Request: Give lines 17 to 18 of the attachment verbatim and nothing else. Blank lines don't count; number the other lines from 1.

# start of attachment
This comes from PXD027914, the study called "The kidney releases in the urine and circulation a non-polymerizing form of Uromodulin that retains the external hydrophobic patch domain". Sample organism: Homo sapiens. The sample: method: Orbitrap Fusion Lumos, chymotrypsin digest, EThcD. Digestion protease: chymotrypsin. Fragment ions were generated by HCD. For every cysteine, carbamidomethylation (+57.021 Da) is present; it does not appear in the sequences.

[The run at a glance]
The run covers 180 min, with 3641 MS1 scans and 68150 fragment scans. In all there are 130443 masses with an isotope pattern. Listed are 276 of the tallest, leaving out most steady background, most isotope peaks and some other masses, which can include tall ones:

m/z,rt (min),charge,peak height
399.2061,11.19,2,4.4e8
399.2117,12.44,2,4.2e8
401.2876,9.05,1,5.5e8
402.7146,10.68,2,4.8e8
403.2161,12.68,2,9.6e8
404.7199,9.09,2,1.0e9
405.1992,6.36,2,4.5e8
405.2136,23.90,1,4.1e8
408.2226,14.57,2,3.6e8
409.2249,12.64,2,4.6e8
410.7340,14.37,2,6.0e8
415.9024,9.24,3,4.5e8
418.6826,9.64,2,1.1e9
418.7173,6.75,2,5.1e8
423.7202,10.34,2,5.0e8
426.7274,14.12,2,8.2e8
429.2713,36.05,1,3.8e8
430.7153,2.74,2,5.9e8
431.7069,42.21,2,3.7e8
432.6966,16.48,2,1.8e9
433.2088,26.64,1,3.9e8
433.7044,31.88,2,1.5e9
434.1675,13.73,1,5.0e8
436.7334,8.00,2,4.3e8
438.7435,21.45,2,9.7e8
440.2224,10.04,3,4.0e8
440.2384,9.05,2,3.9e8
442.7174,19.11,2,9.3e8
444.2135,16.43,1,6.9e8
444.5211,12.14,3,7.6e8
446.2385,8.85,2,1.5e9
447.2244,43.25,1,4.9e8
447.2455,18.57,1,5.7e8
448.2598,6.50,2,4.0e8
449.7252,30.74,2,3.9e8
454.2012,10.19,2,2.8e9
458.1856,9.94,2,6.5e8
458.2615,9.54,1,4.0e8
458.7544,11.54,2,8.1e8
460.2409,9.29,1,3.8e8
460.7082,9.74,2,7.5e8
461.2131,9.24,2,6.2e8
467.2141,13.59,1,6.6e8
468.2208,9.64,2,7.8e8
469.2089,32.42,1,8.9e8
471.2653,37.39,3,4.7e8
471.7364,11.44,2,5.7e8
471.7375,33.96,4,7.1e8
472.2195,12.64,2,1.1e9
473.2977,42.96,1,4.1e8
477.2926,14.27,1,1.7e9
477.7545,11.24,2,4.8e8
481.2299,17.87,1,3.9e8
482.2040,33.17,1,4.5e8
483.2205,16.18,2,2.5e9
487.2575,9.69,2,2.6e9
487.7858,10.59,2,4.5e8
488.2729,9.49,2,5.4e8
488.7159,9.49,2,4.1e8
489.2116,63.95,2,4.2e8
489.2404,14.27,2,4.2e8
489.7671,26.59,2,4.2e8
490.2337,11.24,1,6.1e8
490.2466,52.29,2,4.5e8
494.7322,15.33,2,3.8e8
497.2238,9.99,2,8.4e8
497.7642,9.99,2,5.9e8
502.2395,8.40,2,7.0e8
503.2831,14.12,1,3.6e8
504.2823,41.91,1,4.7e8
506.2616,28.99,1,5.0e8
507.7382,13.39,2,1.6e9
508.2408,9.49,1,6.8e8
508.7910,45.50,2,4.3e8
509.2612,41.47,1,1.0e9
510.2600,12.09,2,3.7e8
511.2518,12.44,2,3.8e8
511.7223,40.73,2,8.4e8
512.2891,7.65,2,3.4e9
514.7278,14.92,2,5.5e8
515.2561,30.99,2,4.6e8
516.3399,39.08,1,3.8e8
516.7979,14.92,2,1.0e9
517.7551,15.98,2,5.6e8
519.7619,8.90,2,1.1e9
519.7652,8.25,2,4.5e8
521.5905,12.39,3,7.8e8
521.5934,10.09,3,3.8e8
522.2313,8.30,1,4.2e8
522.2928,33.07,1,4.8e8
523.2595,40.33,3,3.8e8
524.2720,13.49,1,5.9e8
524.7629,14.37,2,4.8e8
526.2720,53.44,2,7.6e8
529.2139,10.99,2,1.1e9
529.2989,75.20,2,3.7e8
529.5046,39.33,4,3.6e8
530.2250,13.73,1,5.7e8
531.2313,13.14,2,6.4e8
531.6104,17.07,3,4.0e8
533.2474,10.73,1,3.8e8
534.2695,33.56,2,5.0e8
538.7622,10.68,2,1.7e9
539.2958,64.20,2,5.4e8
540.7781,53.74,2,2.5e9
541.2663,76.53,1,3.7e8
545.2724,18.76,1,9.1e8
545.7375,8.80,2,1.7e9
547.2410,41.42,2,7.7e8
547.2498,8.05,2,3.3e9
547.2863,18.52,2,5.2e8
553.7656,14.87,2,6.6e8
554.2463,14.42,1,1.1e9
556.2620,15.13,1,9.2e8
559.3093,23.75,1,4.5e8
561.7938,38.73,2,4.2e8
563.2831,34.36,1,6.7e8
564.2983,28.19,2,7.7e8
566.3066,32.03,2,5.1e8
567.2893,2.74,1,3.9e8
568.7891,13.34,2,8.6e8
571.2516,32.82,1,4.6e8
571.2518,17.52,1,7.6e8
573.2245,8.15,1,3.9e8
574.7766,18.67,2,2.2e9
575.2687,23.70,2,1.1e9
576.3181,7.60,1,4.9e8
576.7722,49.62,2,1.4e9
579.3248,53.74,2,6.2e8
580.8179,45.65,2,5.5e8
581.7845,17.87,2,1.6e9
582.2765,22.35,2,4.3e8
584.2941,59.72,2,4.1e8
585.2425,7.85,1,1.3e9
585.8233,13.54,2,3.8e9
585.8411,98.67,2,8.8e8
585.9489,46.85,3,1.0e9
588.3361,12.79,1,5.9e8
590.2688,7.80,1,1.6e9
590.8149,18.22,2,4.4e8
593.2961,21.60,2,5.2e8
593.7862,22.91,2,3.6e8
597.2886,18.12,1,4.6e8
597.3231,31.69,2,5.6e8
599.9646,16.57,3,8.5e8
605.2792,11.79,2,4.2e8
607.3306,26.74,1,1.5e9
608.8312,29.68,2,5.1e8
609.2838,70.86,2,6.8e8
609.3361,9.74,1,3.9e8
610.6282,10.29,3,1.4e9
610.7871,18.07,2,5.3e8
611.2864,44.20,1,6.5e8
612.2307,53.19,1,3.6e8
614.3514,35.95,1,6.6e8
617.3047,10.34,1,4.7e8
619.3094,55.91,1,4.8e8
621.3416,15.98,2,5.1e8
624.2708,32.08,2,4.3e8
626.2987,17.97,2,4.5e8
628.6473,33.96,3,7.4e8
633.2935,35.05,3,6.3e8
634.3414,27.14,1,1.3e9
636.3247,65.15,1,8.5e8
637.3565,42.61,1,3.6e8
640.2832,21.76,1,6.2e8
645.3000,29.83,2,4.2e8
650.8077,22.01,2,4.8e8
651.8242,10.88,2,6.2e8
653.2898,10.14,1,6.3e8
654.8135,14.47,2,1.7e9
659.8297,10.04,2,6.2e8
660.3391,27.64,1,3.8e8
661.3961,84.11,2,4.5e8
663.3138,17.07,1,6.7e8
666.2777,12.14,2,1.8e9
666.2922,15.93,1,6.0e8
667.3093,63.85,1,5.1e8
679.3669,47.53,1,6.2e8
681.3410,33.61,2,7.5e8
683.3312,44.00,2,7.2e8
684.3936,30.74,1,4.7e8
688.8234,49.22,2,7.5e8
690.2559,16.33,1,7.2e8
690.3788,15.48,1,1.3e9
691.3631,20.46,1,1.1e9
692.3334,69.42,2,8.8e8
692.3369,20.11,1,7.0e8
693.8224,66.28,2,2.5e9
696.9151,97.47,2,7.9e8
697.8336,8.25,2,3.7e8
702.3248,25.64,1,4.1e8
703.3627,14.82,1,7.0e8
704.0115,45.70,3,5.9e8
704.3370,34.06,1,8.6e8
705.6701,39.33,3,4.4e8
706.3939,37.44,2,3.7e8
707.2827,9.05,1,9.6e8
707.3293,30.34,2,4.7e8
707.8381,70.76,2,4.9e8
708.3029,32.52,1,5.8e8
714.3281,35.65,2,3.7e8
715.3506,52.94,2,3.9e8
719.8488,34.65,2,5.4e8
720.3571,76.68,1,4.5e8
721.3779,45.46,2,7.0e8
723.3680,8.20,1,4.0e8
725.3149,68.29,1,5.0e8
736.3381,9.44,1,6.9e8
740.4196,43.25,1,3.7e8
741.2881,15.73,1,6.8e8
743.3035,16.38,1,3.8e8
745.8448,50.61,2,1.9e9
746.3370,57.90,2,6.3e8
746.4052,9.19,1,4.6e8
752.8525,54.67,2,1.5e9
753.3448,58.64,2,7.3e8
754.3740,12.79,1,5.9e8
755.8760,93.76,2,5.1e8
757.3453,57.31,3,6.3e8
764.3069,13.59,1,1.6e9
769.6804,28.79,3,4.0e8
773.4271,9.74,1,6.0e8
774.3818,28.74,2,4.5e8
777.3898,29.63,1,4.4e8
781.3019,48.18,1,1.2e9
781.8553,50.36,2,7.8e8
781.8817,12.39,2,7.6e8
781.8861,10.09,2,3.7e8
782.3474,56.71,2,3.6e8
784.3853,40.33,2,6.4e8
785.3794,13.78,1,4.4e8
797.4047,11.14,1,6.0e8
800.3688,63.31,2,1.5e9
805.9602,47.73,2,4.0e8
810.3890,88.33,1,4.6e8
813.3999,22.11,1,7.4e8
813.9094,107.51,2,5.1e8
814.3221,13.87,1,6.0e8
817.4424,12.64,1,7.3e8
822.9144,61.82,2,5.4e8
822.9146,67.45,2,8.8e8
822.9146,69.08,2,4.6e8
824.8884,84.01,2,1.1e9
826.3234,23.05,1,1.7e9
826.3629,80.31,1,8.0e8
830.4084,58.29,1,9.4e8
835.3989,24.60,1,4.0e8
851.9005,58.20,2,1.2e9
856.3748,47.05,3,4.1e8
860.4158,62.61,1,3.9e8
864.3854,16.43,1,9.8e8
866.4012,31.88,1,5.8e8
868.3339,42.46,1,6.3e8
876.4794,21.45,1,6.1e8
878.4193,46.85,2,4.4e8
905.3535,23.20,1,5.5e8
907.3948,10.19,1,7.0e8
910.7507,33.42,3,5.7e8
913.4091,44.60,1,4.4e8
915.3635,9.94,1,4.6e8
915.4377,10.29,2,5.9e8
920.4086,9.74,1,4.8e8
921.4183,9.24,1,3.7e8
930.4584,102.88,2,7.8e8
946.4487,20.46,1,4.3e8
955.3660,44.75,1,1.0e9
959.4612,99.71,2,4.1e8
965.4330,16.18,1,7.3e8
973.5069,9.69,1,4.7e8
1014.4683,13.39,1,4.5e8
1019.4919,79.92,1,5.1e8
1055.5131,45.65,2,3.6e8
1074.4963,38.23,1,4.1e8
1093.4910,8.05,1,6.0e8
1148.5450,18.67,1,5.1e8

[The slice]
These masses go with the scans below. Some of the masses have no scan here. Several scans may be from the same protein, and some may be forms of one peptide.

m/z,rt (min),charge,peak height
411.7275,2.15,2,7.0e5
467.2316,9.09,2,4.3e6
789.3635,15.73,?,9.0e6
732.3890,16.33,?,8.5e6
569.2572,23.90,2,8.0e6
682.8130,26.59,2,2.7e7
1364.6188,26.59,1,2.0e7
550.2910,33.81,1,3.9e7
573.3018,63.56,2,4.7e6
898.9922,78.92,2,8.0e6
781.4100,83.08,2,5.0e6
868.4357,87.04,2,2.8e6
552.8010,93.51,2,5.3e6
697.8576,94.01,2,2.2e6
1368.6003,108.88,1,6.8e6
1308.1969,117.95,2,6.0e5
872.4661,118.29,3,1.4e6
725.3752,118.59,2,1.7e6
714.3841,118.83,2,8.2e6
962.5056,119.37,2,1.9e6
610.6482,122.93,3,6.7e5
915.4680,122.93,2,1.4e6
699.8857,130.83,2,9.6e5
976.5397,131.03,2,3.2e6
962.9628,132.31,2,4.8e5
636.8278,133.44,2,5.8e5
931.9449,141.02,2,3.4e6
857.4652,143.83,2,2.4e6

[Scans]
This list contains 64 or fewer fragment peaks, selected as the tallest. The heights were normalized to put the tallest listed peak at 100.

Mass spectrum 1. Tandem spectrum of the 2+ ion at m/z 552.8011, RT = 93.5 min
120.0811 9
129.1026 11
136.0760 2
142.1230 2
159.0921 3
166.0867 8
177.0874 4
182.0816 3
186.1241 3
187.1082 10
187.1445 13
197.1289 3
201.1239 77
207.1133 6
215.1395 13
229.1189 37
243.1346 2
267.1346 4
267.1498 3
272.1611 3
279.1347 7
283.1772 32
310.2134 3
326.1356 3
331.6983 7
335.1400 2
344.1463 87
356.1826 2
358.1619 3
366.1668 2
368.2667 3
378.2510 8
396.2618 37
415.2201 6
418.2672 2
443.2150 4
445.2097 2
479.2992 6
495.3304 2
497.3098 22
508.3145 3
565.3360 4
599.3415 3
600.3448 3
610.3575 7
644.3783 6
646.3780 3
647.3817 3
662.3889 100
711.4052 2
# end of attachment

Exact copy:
418.6826,9.64,2,1.1e9
418.7173,6.75,2,5.1e8